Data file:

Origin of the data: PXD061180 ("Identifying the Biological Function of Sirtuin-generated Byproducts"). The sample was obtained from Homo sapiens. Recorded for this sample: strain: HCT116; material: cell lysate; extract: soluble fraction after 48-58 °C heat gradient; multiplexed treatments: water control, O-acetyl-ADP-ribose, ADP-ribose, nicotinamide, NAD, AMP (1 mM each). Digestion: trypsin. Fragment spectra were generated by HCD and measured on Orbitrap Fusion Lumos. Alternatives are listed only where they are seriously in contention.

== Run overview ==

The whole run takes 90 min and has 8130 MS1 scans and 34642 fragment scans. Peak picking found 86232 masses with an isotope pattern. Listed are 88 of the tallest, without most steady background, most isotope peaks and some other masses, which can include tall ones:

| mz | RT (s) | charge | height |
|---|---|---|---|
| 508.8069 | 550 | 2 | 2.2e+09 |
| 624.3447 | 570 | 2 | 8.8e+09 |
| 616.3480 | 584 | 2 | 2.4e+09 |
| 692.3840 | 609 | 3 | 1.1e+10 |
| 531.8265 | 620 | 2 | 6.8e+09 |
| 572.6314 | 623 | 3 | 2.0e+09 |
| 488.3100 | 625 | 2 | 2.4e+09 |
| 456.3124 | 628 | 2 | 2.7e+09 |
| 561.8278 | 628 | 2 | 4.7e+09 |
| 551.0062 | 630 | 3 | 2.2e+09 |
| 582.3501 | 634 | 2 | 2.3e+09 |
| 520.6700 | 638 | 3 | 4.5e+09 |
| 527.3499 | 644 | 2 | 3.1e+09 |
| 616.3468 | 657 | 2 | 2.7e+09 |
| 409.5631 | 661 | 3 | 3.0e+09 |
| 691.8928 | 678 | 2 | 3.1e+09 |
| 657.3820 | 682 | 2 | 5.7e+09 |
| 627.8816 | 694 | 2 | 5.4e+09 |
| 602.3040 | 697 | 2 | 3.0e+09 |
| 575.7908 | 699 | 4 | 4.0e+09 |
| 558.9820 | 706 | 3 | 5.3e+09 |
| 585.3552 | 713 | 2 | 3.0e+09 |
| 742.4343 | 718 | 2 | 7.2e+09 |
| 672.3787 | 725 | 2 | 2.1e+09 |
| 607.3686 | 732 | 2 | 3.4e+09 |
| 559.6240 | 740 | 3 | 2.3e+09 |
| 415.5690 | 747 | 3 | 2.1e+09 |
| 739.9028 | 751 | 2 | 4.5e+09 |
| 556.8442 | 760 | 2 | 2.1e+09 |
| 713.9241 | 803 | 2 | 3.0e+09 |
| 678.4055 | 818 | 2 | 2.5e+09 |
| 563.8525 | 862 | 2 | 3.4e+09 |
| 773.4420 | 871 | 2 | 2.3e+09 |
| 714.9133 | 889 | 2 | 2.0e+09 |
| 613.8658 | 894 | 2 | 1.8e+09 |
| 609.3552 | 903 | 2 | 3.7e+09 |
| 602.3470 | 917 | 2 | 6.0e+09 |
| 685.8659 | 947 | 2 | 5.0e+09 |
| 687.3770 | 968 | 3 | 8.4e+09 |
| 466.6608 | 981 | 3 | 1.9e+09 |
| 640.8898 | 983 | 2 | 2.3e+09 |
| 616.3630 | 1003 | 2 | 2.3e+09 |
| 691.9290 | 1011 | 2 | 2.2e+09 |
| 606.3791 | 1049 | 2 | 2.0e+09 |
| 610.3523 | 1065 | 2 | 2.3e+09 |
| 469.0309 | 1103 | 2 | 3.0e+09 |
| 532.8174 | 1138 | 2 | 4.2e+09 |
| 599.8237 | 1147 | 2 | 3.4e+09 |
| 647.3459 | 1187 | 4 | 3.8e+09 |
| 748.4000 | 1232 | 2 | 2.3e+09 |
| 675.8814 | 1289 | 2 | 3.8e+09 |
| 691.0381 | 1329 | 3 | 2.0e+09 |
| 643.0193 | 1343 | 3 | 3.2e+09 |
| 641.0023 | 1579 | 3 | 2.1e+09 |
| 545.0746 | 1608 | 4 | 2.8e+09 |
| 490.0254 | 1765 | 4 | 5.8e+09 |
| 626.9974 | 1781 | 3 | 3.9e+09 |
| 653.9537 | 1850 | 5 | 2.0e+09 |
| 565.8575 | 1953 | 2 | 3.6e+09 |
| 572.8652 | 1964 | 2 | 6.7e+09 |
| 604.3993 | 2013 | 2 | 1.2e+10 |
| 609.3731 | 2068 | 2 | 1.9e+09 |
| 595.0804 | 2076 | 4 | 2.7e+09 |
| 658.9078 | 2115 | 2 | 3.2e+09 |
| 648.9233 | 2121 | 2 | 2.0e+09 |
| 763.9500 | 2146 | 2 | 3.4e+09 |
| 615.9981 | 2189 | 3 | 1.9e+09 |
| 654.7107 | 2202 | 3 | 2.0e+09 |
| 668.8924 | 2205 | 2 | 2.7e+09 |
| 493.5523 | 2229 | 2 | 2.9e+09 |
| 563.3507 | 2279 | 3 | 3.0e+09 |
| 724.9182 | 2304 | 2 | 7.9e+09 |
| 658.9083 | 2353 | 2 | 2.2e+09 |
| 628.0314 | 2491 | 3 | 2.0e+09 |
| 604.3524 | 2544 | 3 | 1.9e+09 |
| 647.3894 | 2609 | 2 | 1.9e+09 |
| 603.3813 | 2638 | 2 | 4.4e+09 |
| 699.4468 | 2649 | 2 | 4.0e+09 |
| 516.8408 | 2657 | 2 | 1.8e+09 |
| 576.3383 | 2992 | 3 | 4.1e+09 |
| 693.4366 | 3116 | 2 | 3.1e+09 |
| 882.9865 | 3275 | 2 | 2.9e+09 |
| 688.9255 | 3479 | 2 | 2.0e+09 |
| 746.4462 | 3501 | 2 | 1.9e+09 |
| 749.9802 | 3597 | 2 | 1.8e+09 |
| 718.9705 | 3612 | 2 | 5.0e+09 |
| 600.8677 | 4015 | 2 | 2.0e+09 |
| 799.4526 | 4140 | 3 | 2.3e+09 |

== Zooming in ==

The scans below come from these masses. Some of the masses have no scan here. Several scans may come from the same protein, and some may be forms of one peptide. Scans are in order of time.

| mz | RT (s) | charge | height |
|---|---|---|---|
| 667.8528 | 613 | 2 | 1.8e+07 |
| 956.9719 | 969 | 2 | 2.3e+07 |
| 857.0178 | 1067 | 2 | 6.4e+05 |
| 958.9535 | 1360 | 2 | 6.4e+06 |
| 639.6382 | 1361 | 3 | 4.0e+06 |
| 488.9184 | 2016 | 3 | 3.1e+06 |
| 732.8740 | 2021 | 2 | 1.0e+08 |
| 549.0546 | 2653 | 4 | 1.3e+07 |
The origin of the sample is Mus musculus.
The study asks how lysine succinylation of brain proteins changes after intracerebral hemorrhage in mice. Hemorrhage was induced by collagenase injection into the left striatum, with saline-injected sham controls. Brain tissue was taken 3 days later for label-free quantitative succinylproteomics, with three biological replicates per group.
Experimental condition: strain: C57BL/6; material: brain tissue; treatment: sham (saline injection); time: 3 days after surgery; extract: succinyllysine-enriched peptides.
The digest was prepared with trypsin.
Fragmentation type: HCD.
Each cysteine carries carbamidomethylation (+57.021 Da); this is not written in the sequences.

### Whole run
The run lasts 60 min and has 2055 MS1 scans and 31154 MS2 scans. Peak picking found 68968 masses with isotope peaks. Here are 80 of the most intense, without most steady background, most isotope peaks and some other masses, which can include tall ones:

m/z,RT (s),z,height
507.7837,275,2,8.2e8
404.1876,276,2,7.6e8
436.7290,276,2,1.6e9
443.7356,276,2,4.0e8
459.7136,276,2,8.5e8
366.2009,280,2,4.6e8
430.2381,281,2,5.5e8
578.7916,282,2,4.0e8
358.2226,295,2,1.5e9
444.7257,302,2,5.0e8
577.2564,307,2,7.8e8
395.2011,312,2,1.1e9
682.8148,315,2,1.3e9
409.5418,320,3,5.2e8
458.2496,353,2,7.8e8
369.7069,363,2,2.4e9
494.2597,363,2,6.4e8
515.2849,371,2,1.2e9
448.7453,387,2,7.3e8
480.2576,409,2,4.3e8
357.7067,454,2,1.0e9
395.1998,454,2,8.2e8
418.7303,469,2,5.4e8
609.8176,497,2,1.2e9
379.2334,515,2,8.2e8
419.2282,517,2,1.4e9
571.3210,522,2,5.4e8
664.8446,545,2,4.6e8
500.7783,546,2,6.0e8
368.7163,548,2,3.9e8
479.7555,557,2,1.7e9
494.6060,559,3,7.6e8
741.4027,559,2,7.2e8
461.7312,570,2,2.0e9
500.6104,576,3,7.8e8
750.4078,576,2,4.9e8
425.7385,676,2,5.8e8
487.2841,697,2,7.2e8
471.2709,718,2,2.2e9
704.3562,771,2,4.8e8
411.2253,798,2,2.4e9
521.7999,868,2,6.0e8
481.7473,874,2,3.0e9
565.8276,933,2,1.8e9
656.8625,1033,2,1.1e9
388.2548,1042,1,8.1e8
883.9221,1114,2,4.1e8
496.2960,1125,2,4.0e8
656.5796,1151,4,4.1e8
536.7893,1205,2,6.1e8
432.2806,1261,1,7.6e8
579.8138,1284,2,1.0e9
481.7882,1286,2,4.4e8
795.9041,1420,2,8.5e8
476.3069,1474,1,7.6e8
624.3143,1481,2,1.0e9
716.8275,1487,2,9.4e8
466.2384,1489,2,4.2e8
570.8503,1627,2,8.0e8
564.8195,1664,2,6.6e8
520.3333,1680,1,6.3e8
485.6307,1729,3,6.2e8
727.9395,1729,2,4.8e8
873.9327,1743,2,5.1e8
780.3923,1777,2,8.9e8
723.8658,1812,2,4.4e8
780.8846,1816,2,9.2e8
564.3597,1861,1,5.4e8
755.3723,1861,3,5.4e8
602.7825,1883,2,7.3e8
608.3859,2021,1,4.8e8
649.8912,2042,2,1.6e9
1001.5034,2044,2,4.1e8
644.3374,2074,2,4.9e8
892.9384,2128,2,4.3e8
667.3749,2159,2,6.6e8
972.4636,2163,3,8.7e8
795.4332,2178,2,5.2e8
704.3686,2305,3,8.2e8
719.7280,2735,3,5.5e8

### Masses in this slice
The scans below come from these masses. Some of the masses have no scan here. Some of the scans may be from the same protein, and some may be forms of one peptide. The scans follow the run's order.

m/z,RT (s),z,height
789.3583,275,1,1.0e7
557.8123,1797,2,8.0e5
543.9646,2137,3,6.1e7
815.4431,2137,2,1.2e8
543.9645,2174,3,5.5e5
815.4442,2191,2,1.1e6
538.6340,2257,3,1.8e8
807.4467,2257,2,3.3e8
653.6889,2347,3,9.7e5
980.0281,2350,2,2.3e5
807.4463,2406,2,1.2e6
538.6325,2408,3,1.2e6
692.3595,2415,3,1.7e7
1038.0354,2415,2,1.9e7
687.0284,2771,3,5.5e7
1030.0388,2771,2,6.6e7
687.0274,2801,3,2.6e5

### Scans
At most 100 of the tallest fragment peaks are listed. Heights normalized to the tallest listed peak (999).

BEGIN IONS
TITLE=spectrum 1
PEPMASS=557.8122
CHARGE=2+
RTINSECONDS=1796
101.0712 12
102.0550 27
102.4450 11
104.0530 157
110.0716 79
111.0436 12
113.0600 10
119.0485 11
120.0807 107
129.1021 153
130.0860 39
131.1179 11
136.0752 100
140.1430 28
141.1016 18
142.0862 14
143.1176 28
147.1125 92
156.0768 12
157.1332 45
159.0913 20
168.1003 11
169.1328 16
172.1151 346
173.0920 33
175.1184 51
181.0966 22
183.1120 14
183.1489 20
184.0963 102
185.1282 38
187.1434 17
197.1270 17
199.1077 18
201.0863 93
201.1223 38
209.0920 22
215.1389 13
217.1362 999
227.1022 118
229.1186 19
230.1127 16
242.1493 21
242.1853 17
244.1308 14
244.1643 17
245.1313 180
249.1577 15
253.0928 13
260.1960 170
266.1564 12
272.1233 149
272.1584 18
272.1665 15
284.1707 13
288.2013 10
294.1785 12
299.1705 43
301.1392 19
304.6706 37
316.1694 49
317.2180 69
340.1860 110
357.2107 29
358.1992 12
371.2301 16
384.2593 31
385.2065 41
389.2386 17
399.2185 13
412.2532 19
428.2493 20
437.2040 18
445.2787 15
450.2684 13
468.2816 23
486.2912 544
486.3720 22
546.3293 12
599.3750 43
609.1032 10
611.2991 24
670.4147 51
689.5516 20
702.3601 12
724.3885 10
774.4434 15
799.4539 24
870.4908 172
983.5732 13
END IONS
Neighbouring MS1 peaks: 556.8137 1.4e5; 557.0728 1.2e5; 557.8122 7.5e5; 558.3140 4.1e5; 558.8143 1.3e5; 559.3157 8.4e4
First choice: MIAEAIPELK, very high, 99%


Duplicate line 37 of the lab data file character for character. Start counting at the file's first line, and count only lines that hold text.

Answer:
| 563.8525 | 862 | 2 | 3.4e+09 |